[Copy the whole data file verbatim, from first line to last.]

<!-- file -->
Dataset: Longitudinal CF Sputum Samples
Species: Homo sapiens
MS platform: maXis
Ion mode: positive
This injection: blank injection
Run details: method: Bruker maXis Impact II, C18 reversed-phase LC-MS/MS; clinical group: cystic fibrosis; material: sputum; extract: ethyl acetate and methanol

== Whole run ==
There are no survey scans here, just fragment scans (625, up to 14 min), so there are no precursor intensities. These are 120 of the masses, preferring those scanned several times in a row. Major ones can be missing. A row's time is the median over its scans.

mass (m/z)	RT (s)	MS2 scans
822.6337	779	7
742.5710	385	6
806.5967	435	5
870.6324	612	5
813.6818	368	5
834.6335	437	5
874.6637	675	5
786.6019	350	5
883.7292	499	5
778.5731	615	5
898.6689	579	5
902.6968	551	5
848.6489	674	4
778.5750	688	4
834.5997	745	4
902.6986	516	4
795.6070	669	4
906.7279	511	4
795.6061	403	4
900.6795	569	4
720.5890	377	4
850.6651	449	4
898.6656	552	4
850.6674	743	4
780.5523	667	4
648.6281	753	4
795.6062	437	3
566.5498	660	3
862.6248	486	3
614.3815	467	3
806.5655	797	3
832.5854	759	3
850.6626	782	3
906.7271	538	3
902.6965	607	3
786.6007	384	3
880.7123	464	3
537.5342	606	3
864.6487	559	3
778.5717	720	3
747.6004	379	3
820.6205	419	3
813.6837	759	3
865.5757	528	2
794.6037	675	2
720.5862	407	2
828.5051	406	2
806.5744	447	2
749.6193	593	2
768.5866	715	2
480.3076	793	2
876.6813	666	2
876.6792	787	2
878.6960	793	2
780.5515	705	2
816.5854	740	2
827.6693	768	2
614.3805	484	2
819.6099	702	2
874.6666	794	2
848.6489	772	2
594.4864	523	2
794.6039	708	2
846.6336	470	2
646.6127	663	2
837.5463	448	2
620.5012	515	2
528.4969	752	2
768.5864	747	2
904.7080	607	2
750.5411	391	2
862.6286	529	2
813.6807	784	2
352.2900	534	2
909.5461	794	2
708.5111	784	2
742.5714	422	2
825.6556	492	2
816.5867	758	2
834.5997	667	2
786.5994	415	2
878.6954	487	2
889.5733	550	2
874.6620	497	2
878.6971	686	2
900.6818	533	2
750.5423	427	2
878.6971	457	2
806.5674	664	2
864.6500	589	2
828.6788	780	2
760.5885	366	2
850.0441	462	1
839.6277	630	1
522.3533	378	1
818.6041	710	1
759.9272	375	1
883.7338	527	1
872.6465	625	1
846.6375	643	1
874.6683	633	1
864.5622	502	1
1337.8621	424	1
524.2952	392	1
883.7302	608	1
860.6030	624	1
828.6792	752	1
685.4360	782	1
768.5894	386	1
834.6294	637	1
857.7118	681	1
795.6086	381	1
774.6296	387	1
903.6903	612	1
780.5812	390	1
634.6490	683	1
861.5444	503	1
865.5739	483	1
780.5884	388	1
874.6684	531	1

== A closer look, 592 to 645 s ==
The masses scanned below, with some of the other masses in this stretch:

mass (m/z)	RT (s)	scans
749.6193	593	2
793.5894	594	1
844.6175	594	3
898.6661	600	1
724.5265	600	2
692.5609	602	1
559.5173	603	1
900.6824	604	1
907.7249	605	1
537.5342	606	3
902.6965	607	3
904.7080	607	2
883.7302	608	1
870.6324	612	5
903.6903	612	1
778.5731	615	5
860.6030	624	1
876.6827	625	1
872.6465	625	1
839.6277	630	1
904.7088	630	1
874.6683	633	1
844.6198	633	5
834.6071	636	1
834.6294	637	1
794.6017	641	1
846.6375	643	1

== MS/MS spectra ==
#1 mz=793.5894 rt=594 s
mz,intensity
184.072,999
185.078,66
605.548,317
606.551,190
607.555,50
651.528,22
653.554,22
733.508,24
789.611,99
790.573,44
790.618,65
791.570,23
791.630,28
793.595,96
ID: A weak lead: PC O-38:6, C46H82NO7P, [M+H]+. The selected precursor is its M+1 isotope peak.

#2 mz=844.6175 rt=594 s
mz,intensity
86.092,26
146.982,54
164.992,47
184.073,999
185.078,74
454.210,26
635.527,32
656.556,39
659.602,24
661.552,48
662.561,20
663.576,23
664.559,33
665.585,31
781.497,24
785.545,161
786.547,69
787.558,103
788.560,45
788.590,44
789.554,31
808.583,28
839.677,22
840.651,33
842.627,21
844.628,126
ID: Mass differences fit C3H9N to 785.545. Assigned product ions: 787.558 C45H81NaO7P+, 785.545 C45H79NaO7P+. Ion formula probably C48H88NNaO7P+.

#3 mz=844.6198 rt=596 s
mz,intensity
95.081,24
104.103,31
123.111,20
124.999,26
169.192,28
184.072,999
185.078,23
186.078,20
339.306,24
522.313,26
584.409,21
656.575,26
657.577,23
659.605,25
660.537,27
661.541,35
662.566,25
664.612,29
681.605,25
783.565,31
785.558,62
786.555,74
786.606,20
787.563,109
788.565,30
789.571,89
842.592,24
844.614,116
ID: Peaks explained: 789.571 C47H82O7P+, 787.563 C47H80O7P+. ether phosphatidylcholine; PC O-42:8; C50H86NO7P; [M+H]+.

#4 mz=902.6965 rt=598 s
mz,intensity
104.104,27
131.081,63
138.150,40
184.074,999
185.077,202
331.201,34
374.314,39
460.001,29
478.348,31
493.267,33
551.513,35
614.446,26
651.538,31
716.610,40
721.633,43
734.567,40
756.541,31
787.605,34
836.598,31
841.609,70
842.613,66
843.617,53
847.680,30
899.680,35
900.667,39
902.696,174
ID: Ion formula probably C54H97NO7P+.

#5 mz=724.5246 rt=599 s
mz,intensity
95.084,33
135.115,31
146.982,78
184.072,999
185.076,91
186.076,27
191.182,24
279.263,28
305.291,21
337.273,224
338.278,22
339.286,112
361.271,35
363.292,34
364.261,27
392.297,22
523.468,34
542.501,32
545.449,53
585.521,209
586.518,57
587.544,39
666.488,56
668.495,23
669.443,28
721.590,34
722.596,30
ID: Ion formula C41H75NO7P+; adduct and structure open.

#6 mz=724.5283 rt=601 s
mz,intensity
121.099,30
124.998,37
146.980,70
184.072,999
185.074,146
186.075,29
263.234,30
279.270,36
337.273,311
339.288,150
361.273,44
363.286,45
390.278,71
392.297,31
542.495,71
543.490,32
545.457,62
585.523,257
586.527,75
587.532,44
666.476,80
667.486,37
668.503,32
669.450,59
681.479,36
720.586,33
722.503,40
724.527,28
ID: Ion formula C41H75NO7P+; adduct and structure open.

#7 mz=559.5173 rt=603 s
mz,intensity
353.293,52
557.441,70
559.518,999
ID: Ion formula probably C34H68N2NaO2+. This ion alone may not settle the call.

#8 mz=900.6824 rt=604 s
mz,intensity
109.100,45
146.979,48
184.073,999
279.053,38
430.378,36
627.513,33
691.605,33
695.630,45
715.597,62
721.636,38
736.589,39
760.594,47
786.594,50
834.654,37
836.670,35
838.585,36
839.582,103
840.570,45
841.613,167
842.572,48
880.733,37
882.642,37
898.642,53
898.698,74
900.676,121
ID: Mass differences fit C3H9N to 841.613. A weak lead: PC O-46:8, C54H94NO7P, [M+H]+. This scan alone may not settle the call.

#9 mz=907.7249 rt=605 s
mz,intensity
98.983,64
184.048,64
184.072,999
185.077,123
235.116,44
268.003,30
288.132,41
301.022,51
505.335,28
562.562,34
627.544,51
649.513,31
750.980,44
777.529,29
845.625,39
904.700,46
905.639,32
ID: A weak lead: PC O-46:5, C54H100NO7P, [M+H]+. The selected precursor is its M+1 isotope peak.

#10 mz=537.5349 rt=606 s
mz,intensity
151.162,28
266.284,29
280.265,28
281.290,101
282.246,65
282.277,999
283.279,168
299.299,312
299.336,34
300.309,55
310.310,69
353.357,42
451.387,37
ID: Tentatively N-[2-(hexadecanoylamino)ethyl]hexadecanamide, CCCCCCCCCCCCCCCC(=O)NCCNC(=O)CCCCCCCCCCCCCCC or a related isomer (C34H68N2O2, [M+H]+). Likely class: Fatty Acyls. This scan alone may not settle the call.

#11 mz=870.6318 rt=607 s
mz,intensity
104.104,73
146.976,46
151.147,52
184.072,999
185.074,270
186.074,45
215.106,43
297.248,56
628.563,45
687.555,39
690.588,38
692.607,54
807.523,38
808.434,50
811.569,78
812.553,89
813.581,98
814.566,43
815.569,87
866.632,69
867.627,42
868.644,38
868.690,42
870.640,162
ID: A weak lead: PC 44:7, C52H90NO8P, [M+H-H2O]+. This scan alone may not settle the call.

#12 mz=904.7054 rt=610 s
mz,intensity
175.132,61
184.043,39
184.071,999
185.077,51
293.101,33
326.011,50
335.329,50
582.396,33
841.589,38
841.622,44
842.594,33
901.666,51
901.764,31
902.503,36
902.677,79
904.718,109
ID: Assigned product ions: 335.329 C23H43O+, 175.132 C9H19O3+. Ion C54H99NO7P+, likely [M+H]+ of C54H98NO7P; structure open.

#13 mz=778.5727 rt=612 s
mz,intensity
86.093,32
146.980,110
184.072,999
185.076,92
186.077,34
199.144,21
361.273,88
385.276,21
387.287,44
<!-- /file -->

Dataset: Longitudinal CF Sputum Samples
Species: Homo sapiens
MS platform: maXis
Ion mode: positive
This injection: blank injection
Run details: method: Bruker maXis Impact II, C18 reversed-phase LC-MS/MS; clinical group: cystic fibrosis; material: sputum; extract: ethyl acetate and methanol

== Whole run ==
There are no survey scans here, just fragment scans (625, up to 14 min), so there are no precursor intensities. These are 120 of the masses, preferring those scanned several times in a row. Major ones can be missing. A row's time is the median over its scans.

mass (m/z)	RT (s)	MS2 scans
822.6337	779	7
742.5710	385	6
806.5967	435	5
870.6324	612	5
813.6818	368	5
834.6335	437	5
874.6637	675	5
786.6019	350	5
883.7292	499	5
778.5731	615	5
898.6689	579	5
902.6968	551	5
848.6489	674	4
778.5750	688	4
834.5997	745	4
902.6986	516	4
795.6070	669	4
906.7279	511	4
795.6061	403	4
900.6795	569	4
720.5890	377	4
850.6651	449	4
898.6656	552	4
850.6674	743	4
780.5523	667	4
648.6281	753	4
795.6062	437	3
566.5498	660	3
862.6248	486	3
614.3815	467	3
806.5655	797	3
832.5854	759	3
850.6626	782	3
906.7271	538	3
902.6965	607	3
786.6007	384	3
880.7123	464	3
537.5342	606	3
864.6487	559	3
778.5717	720	3
747.6004	379	3
820.6205	419	3
813.6837	759	3
865.5757	528	2
794.6037	675	2
720.5862	407	2
828.5051	406	2
806.5744	447	2
749.6193	593	2
768.5866	715	2
480.3076	793	2
876.6813	666	2
876.6792	787	2
878.6960	793	2
780.5515	705	2
816.5854	740	2
827.6693	768	2
614.3805	484	2
819.6099	702	2
874.6666	794	2
848.6489	772	2
594.4864	523	2
794.6039	708	2
846.6336	470	2
646.6127	663	2
837.5463	448	2
620.5012	515	2
528.4969	752	2
768.5864	747	2
904.7080	607	2
750.5411	391	2
862.6286	529	2
813.6807	784	2
352.2900	534	2
909.5461	794	2
708.5111	784	2
742.5714	422	2
825.6556	492	2
816.5867	758	2
834.5997	667	2
786.5994	415	2
878.6954	487	2
889.5733	550	2
874.6620	497	2
878.6971	686	2
900.6818	533	2
750.5423	427	2
878.6971	457	2
806.5674	664	2
864.6500	589	2
828.6788	780	2
760.5885	366	2
850.0441	462	1
839.6277	630	1
522.3533	378	1
818.6041	710	1
759.9272	375	1
883.7338	527	1
872.6465	625	1
846.6375	643	1
874.6683	633	1
864.5622	502	1
1337.8621	424	1
524.2952	392	1
883.7302	608	1
860.6030	624	1
828.6792	752	1
685.4360	782	1
768.5894	386	1
834.6294	637	1
857.7118	681	1
795.6086	381	1
774.6296	387	1
903.6903	612	1
780.5812	390	1
634.6490	683	1
861.5444	503	1
865.5739	483	1
780.5884	388	1
874.6684	531	1

== A closer look, 592 to 645 s ==
The masses scanned below, with some of the other masses in this stretch:

mass (m/z)	RT (s)	scans
749.6193	593	2
793.5894	594	1
844.6175	594	3
898.6661	600	1
724.5265	600	2
692.5609	602	1
559.5173	603	1
900.6824	604	1
907.7249	605	1
537.5342	606	3
902.6965	607	3
904.7080	607	2
883.7302	608	1
870.6324	612	5
903.6903	612	1
778.5731	615	5
860.6030	624	1
876.6827	625	1
872.6465	625	1
839.6277	630	1
904.7088	630	1
874.6683	633	1
844.6198	633	5
834.6071	636	1
834.6294	637	1
794.6017	641	1
846.6375	643	1

== MS/MS spectra ==
#1 mz=793.5894 rt=594 s
mz,intensity
184.072,999
185.078,66
605.548,317
606.551,190
607.555,50
651.528,22
653.554,22
733.508,24
789.611,99
790.573,44
790.618,65
791.570,23
791.630,28
793.595,96
ID: A weak lead: PC O-38:6, C46H82NO7P, [M+H]+. The selected precursor is its M+1 isotope peak.

#2 mz=844.6175 rt=594 s
mz,intensity
86.092,26
146.982,54
164.992,47
184.073,999
185.078,74
454.210,26
635.527,32
656.556,39
659.602,24
661.552,48
662.561,20
663.576,23
664.559,33
665.585,31
781.497,24
785.545,161
786.547,69
787.558,103
788.560,45
788.590,44
789.554,31
808.583,28
839.677,22
840.651,33
842.627,21
844.628,126
ID: Mass differences fit C3H9N to 785.545. Assigned product ions: 787.558 C45H81NaO7P+, 785.545 C45H79NaO7P+. Ion formula probably C48H88NNaO7P+.

#3 mz=844.6198 rt=596 s
mz,intensity
95.081,24
104.103,31
123.111,20
124.999,26
169.192,28
184.072,999
185.078,23
186.078,20
339.306,24
522.313,26
584.409,21
656.575,26
657.577,23
659.605,25
660.537,27
661.541,35
662.566,25
664.612,29
681.605,25
783.565,31
785.558,62
786.555,74
786.606,20
787.563,109
788.565,30
789.571,89
842.592,24
844.614,116
ID: Peaks explained: 789.571 C47H82O7P+, 787.563 C47H80O7P+. ether phosphatidylcholine; PC O-42:8; C50H86NO7P; [M+H]+.

#4 mz=902.6965 rt=598 s
mz,intensity
104.104,27
131.081,63
138.150,40
184.074,999
185.077,202
331.201,34
374.314,39
460.001,29
478.348,31
493.267,33
551.513,35
614.446,26
651.538,31
716.610,40
721.633,43
734.567,40
756.541,31
787.605,34
836.598,31
841.609,70
842.613,66
843.617,53
847.680,30
899.680,35
900.667,39
902.696,174
ID: Ion formula probably C54H97NO7P+.

#5 mz=724.5246 rt=599 s
mz,intensity
95.084,33
135.115,31
146.982,78
184.072,999
185.076,91
186.076,27
191.182,24
279.263,28
305.291,21
337.273,224
338.278,22
339.286,112
361.271,35
363.292,34
364.261,27
392.297,22
523.468,34
542.501,32
545.449,53
585.521,209
586.518,57
587.544,39
666.488,56
668.495,23
669.443,28
721.590,34
722.596,30
ID: Ion formula C41H75NO7P+; adduct and structure open.

#6 mz=724.5283 rt=601 s
mz,intensity
121.099,30
124.998,37
146.980,70
184.072,999
185.074,146
186.075,29
263.234,30
279.270,36
337.273,311
339.288,150
361.273,44
363.286,45
390.278,71
392.297,31
542.495,71
543.490,32
545.457,62
585.523,257
586.527,75
587.532,44
666.476,80
667.486,37
668.503,32
669.450,59
681.479,36
720.586,33
722.503,40
724.527,28
ID: Ion formula C41H75NO7P+; adduct and structure open.

#7 mz=559.5173 rt=603 s
mz,intensity
353.293,52
557.441,70
559.518,999
ID: Ion formula probably C34H68N2NaO2+. This ion alone may not settle the call.

#8 mz=900.6824 rt=604 s
mz,intensity
109.100,45
146.979,48
184.073,999
279.053,38
430.378,36
627.513,33
691.605,33
695.630,45
715.597,62
721.636,38
736.589,39
760.594,47
786.594,50
834.654,37
836.670,35
838.585,36
839.582,103
840.570,45
841.613,167
842.572,48
880.733,37
882.642,37
898.642,53
898.698,74
900.676,121
ID: Mass differences fit C3H9N to 841.613. A weak lead: PC O-46:8, C54H94NO7P, [M+H]+. This scan alone may not settle the call.

#9 mz=907.7249 rt=605 s
mz,intensity
98.983,64
184.048,64
184.072,999
185.077,123
235.116,44
268.003,30
288.132,41
301.022,51
505.335,28
562.562,34
627.544,51
649.513,31
750.980,44
777.529,29
845.625,39
904.700,46
905.639,32
ID: A weak lead: PC O-46:5, C54H100NO7P, [M+H]+. The selected precursor is its M+1 isotope peak.

#10 mz=537.5349 rt=606 s
mz,intensity
151.162,28
266.284,29
280.265,28
281.290,101
282.246,65
282.277,999
283.279,168
299.299,312
299.336,34
300.309,55
310.310,69
353.357,42
451.387,37
ID: Tentatively N-[2-(hexadecanoylamino)ethyl]hexadecanamide, CCCCCCCCCCCCCCCC(=O)NCCNC(=O)CCCCCCCCCCCCCCC or a related isomer (C34H68N2O2, [M+H]+). Likely class: Fatty Acyls. This scan alone may not settle the call.

#11 mz=870.6318 rt=607 s
mz,intensity
104.104,73
146.976,46
151.147,52
184.072,999
185.074,270
186.074,45
215.106,43
297.248,56
628.563,45
687.555,39
690.588,38
692.607,54
807.523,38
808.434,50
811.569,78
812.553,89
813.581,98
814.566,43
815.569,87
866.632,69
867.627,42
868.644,38
868.690,42
870.640,162
ID: A weak lead: PC 44:7, C52H90NO8P, [M+H-H2O]+. This scan alone may not settle the call.

#12 mz=904.7054 rt=610 s
mz,intensity
175.132,61
184.043,39
184.071,999
185.077,51
293.101,33
326.011,50
335.329,50
582.396,33
841.589,38
841.622,44
842.594,33
901.666,51
901.764,31
902.503,36
902.677,79
904.718,109
ID: Assigned product ions: 335.329 C23H43O+, 175.132 C9H19O3+. Ion C54H99NO7P+, likely [M+H]+ of C54H98NO7P; structure open.

#13 mz=778.5727 rt=612 s
mz,intensity
86.093,32
146.980,110
184.072,999
185.076,92
186.077,34
199.144,21
361.273,88
385.276,21
387.287,44